Stratasys' non-GAAP or adjusted EPS growth is forecasted to be stronger than 3D Systems' this year. However, this isn't an apples-to-apples comparison, as Stratasys' 2013 comparison bar is low because of its 2012 megamerger with Objet. Stratasys' earnings growth is getting a boost this year because the Objet merger is now essentially digested. Both companies have upped their growth strategies in 2014, and are sacrificing short-term profits for spending intended to fuel long-term growth. So, both companies earnings, especially from a GAAP standpoint, are under pressure. 

Conversely, 3D Systems' earnings growth is expected to top that of Stratasys in 2015. However, many factors could change these estimates, as both companies are in acquisition modes. Additionally, 3D Systems' high-speed, continuous 3-D printing platform, which it's producing for its teaming with Google on Project Ara, is slated to be up and running and churning out customizable, modular cell phones in 2015. Also, Stratasys has been executing better than 3D Systems in 2014, and beating analysts' estimates. If this continues, the consensus' estimates for its 2014 and 2015 growth could prove too conservative. 

Foolish opinion

On an absolute basis, Stratasys is an expensive stock, though relative to 3D Systems, it seems "fairly" priced. While the stock is pricey, the current and projected growth dynamics of 3-D printing are so compelling that investors with a long-term horizon who believe that Stratasys will remain a leader in this space could be amply rewarded. While nothing is a sure thing, Stratasys' management has been executing very well, and there seems to be no reason to believe that won't continue.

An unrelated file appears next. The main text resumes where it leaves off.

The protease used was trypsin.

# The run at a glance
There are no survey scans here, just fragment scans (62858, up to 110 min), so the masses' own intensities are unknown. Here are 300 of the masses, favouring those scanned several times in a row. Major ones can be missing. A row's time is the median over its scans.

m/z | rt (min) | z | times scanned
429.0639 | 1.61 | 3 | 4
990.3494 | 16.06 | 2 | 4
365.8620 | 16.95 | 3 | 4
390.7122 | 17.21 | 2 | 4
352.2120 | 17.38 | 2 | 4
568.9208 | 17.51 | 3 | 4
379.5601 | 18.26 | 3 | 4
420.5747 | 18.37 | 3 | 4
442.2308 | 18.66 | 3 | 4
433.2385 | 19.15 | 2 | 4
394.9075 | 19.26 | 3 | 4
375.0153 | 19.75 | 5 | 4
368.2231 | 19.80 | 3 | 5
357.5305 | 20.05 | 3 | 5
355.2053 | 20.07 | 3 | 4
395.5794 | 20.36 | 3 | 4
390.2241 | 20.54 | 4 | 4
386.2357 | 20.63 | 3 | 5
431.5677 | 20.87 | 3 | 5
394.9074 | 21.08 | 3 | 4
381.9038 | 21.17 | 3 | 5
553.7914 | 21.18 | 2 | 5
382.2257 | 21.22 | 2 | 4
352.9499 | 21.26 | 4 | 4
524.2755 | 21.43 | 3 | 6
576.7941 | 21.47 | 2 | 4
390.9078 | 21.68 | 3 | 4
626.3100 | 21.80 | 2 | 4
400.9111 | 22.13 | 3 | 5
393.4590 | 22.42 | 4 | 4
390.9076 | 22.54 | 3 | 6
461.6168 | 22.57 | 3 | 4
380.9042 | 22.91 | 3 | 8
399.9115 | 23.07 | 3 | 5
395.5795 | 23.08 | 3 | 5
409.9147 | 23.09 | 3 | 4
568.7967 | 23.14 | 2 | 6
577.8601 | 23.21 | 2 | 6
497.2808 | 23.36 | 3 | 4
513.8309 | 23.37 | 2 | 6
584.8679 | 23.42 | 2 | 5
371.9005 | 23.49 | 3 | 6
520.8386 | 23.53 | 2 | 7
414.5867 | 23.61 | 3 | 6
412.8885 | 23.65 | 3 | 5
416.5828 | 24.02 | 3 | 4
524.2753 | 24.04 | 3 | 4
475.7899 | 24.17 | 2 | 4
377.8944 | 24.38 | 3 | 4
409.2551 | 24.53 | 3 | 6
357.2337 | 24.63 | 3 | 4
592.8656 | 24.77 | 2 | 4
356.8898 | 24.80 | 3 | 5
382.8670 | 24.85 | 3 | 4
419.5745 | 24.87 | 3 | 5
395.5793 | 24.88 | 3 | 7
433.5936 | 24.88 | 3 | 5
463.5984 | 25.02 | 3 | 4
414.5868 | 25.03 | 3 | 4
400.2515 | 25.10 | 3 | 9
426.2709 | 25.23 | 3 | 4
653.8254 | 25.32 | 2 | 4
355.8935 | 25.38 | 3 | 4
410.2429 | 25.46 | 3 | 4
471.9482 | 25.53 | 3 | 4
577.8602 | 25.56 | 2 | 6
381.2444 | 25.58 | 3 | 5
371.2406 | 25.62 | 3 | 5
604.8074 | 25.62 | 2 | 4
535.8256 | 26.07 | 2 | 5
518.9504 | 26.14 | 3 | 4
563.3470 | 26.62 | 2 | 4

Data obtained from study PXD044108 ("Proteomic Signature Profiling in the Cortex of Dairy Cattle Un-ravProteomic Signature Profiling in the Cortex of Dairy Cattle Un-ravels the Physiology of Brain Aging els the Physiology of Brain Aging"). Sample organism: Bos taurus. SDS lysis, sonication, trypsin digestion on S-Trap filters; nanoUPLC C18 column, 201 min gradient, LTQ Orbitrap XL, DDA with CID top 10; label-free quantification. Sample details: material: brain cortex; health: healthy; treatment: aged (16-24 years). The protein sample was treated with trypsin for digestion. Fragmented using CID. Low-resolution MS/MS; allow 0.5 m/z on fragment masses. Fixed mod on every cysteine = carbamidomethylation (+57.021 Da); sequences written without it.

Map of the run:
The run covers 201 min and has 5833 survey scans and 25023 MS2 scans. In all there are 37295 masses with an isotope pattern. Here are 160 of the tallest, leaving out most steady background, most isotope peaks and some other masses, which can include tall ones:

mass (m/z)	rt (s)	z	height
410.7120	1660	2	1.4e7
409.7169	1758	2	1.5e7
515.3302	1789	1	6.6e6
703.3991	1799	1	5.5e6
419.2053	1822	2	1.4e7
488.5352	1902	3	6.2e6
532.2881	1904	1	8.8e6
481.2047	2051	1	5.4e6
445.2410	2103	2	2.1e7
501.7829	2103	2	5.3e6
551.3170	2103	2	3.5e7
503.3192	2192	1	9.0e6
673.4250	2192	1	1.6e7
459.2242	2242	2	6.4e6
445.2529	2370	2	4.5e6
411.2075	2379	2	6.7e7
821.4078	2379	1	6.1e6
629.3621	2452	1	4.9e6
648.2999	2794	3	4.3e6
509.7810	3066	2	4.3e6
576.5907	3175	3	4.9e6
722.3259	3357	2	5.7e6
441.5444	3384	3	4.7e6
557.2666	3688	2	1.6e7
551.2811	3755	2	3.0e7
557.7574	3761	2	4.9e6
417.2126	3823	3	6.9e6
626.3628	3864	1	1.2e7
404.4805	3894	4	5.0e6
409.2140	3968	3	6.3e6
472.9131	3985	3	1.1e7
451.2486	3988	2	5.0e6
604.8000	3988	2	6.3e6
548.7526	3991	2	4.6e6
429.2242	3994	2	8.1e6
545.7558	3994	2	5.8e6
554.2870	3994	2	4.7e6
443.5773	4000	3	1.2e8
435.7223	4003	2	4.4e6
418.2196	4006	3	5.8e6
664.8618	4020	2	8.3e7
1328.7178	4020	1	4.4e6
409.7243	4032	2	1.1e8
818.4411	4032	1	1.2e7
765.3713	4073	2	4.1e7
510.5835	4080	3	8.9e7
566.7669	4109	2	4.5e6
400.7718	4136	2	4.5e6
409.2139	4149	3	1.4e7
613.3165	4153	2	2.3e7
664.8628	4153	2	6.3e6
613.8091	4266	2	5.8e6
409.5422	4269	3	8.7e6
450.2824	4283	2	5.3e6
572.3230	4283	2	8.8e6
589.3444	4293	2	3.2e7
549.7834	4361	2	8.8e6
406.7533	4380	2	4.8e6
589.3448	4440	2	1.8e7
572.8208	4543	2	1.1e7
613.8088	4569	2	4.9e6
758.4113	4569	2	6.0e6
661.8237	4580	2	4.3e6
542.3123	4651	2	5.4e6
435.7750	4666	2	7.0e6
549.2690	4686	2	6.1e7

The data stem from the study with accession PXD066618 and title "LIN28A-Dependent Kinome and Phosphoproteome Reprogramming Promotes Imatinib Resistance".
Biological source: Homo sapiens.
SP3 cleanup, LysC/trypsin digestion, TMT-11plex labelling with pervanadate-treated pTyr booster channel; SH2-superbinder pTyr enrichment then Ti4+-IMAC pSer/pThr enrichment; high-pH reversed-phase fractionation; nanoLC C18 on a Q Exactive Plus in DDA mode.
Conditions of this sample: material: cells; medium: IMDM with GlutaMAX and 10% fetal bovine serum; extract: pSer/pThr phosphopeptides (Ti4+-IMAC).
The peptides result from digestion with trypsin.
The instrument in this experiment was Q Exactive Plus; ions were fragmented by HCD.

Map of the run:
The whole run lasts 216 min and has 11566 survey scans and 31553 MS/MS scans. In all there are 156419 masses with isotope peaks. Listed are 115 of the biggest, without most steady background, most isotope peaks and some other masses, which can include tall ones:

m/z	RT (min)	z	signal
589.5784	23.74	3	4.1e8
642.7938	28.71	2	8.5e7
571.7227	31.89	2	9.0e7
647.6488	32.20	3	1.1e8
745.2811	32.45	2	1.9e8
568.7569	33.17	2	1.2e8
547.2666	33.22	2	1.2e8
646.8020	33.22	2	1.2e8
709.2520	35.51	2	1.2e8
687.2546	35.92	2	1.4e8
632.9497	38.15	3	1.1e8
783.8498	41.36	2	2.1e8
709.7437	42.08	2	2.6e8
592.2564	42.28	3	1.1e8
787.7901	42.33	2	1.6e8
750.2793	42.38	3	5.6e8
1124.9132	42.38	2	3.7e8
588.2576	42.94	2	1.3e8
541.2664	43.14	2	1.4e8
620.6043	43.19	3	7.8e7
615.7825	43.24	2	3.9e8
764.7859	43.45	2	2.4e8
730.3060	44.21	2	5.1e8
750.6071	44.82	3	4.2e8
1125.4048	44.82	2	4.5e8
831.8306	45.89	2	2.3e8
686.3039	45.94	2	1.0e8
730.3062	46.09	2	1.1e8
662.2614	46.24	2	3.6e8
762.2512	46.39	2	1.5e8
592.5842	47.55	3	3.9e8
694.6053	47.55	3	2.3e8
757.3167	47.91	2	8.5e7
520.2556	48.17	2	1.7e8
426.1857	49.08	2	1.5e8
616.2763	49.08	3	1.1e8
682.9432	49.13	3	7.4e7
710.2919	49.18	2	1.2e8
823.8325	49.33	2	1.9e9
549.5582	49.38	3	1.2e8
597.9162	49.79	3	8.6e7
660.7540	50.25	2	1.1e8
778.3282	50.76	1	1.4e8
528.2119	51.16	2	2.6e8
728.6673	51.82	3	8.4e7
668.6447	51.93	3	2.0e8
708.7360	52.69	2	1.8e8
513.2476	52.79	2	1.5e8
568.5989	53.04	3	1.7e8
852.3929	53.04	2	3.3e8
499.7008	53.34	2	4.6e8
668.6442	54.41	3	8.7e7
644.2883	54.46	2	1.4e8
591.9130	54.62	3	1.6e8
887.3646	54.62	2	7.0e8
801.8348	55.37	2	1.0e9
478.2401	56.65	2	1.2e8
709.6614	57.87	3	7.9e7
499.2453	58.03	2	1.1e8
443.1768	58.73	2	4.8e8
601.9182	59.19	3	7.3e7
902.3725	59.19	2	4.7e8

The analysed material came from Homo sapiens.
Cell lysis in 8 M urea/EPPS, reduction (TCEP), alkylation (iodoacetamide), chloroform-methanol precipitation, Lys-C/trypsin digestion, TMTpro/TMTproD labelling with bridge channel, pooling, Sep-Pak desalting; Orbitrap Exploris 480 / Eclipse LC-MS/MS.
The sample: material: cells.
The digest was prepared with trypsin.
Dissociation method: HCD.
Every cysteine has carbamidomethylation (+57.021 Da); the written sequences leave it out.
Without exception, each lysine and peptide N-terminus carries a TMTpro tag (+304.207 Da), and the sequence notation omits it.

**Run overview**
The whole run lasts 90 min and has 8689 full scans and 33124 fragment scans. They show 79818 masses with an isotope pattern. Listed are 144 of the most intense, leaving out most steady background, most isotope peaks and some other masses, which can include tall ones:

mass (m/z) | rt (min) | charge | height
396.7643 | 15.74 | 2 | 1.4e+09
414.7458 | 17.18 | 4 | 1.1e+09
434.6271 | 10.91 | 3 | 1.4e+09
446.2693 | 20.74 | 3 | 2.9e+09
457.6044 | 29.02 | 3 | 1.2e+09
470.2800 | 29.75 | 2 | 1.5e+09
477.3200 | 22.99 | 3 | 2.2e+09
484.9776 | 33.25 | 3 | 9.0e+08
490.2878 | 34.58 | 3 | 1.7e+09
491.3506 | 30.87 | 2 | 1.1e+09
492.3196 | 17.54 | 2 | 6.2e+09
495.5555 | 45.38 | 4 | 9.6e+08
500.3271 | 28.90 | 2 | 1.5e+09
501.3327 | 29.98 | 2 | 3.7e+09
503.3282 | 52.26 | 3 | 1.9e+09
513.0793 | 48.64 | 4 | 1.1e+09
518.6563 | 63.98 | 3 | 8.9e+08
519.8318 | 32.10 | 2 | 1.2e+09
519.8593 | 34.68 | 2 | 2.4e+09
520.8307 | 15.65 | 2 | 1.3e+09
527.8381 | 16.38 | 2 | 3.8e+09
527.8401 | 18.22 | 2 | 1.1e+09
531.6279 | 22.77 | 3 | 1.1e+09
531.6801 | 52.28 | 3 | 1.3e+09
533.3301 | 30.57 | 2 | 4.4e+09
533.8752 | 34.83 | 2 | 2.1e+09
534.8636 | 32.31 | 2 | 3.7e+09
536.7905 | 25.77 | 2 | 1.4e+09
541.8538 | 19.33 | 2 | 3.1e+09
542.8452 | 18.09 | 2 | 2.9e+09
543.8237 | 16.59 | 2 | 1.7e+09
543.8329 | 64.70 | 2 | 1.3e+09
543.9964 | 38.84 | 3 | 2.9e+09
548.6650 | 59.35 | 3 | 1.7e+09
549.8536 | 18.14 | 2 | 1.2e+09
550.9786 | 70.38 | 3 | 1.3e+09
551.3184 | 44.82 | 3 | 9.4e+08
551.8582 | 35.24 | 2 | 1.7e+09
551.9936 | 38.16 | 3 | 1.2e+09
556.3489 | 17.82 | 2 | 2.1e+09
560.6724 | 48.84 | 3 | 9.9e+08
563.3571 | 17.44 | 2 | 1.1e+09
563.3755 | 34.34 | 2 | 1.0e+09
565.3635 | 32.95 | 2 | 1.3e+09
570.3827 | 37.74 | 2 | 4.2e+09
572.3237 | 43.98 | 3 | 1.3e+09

As for the growth dynamics of 3-D printing, according to the 2014 Wohlers Report, revenue for the industry grew by 35% to approximately $3 billion in 2013. Wohlers projects that the market will explode to $10.8 billion by 2021. Morgan Stanley is even more optimistic, as its bull scenario predicts the 3-D printing market to be worth $21 billion by 2020. 

I've long believed that the best way to invest in 3-D printing is to buy more than one stock. In a fast-evolving technology space, it's very difficult to predict which of the existing players, if any, will emerge the winner(s) over the long term. So, it's best to cover as many bases as you can. Granted, Stratasys looks like the better buy, as it's been executing better than 3D Systems in 2014. However, 3D Systems has a couple aces up its sleeve that could power the company's long-term performance -- namely, its continuous, high-speed 3-D printing platform and its metal printer offerings.  

In short, Stratasys seems the steadier player -- and hitting double after double will often win the game -- while 3D Systems is the swing-for-the-fences player, probably likely to strike out more often, but perhaps also more likely to hit the home run. If I had to pick just one company, though, to invest in now it would be Stratasys. And, yes, that's the popular opinion now, but I have favored Stratasys as far back as last fall, when that opinion was decidedly in the minority.

A final caveat: 3-D printing stocks have high valuations and betas -- which means they have high stock price volatility. Thus, they're suitable only for those with higher risk tolerances who have long-term investing horizons. Folks who can't stomach -- or afford -- considerable losses should not be invested in these stocks.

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This article is one of a five-part series. While all articles are stand-alone, read together they offer a more thorough examination of Stratasys as an investment. The four others are: a look at the company's Q2 earnings report; don't-miss quotes from the conference call; 3 Reasons Stratasys' Stock Could Rise; and 3 Reasons Stratasys' Stock Could Fall. 

Beth McKenna has no position in any stocks mentioned. The Motley Fool recommends 3D Systems and Stratasys. The Motley Fool owns shares of 3D Systems and Stratasys. Try any of our Foolish newsletter services free for 30 days. We Fools may not all hold the same opinions, but we all believe that considering a diverse range of insights makes us better investors. The Motley Fool has a disclosure policy.